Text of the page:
Ménière’s Disease

There are a few symptoms that set Ménière's Disease apart from other causes of vertigo: hearing loss, ear fullness and the recurring nature of this disease. Structurally this diagnosis comes with a buildup of fluid in the inner ear. Symptomatically it can cause dizziness, off balance, lightheadedness, headache, ear pressure, sound sensitivity, hearing loss or increase in tinnitus/ ringing in the ear. Symptoms are going to vary throughout the course of the disease preceding, during and after an attack with the most violent symptoms occurring during an acute attack.

The cause is generally unknown; however, theories include circulation problems, viral infections, allergies or immune reactions, migraine or a genetic condition. Ménière's Disease is incurable and progresses into late stage where hearing loss is more significant and symptoms are more persistent and pronounced. This includes violent vertigo requiring a safe environment or hospitalization depending on the duration of the episode/ attack.

Treatments include medications during and in between attacks, a low-sodium diet, vestibular rehabilitation therapy, or in rare cases, surgery. Vestibular rehabilitation therapy aims at assisting the brain in adjusting to the new balance signals following an episode. A vestibular trained Physical Therapist will challenge the patient in a safe and controlled way to increase safety and independence.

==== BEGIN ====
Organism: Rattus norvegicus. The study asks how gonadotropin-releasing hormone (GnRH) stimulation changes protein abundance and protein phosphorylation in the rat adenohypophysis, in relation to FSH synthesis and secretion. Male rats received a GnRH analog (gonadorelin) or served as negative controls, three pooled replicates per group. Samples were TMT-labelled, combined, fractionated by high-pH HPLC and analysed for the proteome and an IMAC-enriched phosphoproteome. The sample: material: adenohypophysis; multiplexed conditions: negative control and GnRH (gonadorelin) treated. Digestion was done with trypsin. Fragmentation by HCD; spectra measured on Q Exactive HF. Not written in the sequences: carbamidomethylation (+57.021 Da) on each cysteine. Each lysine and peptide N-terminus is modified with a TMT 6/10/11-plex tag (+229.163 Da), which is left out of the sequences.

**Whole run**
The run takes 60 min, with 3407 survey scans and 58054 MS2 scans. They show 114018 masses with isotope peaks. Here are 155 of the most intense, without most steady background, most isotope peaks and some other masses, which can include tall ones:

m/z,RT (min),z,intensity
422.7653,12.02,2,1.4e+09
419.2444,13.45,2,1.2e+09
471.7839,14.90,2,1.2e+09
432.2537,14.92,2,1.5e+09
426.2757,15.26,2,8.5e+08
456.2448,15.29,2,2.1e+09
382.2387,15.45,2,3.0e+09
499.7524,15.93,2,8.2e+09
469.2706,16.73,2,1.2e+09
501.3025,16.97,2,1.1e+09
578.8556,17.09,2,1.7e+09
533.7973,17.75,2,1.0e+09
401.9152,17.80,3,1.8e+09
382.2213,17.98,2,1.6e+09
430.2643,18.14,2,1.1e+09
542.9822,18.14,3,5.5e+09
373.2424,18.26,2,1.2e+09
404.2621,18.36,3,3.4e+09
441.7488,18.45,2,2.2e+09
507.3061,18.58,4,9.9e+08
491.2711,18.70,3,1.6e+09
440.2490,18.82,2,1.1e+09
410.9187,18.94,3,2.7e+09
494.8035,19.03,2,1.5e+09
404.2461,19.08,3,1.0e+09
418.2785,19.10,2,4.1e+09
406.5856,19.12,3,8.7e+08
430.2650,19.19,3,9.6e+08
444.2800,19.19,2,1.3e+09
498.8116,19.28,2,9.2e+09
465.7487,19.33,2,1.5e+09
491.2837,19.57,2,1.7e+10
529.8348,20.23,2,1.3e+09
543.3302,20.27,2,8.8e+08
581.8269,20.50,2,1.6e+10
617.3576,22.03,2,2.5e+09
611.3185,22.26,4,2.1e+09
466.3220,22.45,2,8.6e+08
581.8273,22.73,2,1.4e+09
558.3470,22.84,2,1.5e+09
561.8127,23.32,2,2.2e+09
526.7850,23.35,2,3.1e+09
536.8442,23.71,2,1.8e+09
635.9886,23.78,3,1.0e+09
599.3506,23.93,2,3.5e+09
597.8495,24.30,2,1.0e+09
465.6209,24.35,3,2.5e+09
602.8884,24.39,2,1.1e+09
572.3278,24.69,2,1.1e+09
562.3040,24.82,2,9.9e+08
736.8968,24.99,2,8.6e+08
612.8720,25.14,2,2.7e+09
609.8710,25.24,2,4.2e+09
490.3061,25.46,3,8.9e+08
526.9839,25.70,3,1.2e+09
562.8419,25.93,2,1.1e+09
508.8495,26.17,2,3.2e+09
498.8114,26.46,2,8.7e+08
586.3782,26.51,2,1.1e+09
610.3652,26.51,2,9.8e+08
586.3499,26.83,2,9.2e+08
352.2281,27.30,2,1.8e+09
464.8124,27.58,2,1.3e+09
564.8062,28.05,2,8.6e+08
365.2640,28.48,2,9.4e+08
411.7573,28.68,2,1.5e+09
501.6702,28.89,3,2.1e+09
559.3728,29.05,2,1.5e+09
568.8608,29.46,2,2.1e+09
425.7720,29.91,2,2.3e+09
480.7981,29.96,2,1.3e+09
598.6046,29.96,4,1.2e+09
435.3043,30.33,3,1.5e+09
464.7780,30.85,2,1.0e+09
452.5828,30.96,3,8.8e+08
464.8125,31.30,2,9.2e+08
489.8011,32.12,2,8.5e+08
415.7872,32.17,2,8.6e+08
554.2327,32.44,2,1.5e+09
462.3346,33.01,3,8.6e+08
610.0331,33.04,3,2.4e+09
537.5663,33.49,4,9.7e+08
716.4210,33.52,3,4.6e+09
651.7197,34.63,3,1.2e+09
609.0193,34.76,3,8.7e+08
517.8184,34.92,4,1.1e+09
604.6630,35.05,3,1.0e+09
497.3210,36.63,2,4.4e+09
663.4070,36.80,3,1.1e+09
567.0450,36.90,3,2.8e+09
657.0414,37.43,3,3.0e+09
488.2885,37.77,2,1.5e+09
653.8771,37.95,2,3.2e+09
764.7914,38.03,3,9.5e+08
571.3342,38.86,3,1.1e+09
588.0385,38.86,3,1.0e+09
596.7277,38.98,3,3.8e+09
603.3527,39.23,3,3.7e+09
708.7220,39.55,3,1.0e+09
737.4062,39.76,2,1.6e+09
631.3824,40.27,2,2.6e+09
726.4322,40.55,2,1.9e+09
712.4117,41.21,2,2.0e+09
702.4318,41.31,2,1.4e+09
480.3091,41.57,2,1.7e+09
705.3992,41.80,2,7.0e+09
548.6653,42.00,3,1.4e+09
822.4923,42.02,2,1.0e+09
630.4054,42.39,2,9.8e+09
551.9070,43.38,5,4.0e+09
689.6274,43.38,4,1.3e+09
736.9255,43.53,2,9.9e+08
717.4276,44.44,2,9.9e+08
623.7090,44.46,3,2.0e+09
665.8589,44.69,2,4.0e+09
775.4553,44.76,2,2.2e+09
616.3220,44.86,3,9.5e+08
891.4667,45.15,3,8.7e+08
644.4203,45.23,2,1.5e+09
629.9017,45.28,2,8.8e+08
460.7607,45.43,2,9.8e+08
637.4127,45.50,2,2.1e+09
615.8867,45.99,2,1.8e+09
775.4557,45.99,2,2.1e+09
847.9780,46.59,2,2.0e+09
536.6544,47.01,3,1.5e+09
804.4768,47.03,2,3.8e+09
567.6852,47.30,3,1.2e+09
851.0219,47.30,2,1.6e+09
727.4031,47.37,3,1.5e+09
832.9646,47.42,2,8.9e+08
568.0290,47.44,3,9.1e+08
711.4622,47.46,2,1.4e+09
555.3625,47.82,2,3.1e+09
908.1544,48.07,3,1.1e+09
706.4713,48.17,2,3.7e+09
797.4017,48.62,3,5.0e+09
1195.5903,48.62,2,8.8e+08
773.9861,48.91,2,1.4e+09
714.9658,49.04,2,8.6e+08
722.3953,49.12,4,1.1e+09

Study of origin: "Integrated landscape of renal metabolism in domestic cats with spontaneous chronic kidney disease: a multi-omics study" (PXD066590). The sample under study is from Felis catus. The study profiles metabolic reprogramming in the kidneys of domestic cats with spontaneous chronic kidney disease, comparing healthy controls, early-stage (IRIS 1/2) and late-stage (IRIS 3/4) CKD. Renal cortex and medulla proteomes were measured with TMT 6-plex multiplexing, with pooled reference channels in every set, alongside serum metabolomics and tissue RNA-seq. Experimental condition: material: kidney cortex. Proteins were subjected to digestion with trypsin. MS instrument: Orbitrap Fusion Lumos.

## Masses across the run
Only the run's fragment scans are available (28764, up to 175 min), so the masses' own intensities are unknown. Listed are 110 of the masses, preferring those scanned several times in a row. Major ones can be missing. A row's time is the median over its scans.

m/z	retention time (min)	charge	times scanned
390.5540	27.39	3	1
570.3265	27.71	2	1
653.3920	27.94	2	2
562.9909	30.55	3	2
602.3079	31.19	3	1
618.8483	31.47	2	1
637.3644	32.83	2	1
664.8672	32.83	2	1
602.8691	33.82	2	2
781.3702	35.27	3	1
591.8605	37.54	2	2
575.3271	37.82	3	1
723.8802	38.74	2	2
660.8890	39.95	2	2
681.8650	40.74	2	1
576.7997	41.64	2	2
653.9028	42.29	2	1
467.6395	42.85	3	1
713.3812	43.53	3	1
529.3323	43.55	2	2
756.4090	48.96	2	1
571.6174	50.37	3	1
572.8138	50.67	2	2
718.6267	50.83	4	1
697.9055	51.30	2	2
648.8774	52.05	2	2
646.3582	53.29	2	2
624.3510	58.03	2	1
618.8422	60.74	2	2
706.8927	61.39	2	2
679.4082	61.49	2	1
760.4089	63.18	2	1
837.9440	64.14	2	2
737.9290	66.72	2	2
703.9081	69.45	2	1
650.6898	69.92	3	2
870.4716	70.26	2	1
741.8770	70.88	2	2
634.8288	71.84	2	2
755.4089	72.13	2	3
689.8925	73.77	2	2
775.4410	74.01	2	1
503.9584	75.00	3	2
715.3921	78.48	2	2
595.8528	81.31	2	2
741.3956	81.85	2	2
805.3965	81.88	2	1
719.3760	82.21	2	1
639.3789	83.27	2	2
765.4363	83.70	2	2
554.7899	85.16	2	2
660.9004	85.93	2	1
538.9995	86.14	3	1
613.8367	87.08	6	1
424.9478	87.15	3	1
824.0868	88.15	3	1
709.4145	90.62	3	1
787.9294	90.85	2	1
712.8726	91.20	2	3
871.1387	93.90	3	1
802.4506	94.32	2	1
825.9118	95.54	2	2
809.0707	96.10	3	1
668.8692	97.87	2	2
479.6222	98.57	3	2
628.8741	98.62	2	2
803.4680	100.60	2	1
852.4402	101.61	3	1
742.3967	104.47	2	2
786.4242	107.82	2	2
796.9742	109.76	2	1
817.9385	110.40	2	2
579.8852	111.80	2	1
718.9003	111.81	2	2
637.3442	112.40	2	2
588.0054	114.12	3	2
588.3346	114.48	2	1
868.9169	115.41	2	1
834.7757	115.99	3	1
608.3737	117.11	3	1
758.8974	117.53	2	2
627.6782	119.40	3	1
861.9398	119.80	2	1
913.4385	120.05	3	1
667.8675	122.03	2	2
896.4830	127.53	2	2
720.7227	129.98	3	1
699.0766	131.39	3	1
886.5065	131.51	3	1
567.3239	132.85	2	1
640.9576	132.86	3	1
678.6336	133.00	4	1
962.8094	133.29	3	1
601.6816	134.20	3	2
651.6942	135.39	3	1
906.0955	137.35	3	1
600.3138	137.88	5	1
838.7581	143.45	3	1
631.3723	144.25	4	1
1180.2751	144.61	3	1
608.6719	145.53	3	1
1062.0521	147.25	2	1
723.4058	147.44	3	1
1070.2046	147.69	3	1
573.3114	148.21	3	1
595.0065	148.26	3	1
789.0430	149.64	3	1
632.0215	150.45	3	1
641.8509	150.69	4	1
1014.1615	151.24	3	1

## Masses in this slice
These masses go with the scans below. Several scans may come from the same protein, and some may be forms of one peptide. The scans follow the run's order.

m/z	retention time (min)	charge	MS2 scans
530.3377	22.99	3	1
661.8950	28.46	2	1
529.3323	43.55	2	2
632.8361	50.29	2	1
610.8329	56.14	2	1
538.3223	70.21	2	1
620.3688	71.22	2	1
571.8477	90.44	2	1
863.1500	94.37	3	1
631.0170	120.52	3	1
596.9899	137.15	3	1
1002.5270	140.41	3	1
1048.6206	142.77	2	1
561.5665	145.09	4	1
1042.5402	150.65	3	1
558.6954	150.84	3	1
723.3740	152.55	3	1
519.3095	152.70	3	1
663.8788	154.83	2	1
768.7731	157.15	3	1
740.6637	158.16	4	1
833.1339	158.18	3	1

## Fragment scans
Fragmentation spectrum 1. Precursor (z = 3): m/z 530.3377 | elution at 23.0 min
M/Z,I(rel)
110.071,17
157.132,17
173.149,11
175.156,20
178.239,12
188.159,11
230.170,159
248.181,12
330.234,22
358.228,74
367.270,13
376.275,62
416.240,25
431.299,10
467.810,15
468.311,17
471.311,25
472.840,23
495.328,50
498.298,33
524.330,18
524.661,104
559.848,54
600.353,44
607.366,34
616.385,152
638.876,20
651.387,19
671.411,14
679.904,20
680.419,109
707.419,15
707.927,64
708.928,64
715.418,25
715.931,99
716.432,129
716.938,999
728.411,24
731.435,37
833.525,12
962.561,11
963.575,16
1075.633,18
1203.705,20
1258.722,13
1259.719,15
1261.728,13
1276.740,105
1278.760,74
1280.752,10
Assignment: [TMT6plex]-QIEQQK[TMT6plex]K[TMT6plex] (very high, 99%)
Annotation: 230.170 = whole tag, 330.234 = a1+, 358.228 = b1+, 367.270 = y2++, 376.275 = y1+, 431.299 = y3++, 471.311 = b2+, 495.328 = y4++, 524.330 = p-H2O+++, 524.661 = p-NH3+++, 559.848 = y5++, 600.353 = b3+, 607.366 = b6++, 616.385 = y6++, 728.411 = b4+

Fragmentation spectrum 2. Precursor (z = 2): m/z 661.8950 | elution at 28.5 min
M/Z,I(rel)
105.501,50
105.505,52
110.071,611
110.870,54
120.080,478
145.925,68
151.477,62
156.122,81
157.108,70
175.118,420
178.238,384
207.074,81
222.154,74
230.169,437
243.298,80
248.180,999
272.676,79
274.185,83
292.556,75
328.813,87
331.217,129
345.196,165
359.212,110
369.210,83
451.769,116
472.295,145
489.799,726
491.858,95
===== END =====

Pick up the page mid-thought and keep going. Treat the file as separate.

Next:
To learn more about Ménière's Disease and other causes of vestibular disorders visithttps://vestibular.org/ for more information.


Stasia Bahring

Stasia Bahring, PT, DPT
Clinical Director - Sewell

Stasia graduated from the Richard Stockton College of New Jersey in 2009 with her Doctorate degree in Physical Therapy. With undergraduate degrees, Bachelor of Fine Arts in Dance Performance and Bachelor of Science in Biology, she has been dancing, performing and teaching throughout her scholastic studies. She has advanced teaching certifications through the Cecchetti Council of America in the Cecchetti method of ballet which gives her an intimate knowledge of the physical demands, injuries and pressures of performing artists. While continuing to blend passions for the physical therapy and dance professions, she is certified in Active Release Technique for the lower extremities and head of Strive's Performing Arts Significant Interest group. She is thrilled to be a part of team Strive and hopes to further clinical knowledge in McKenzie and manual therapy courses.

Contact Stasia Bahring, PT, DPT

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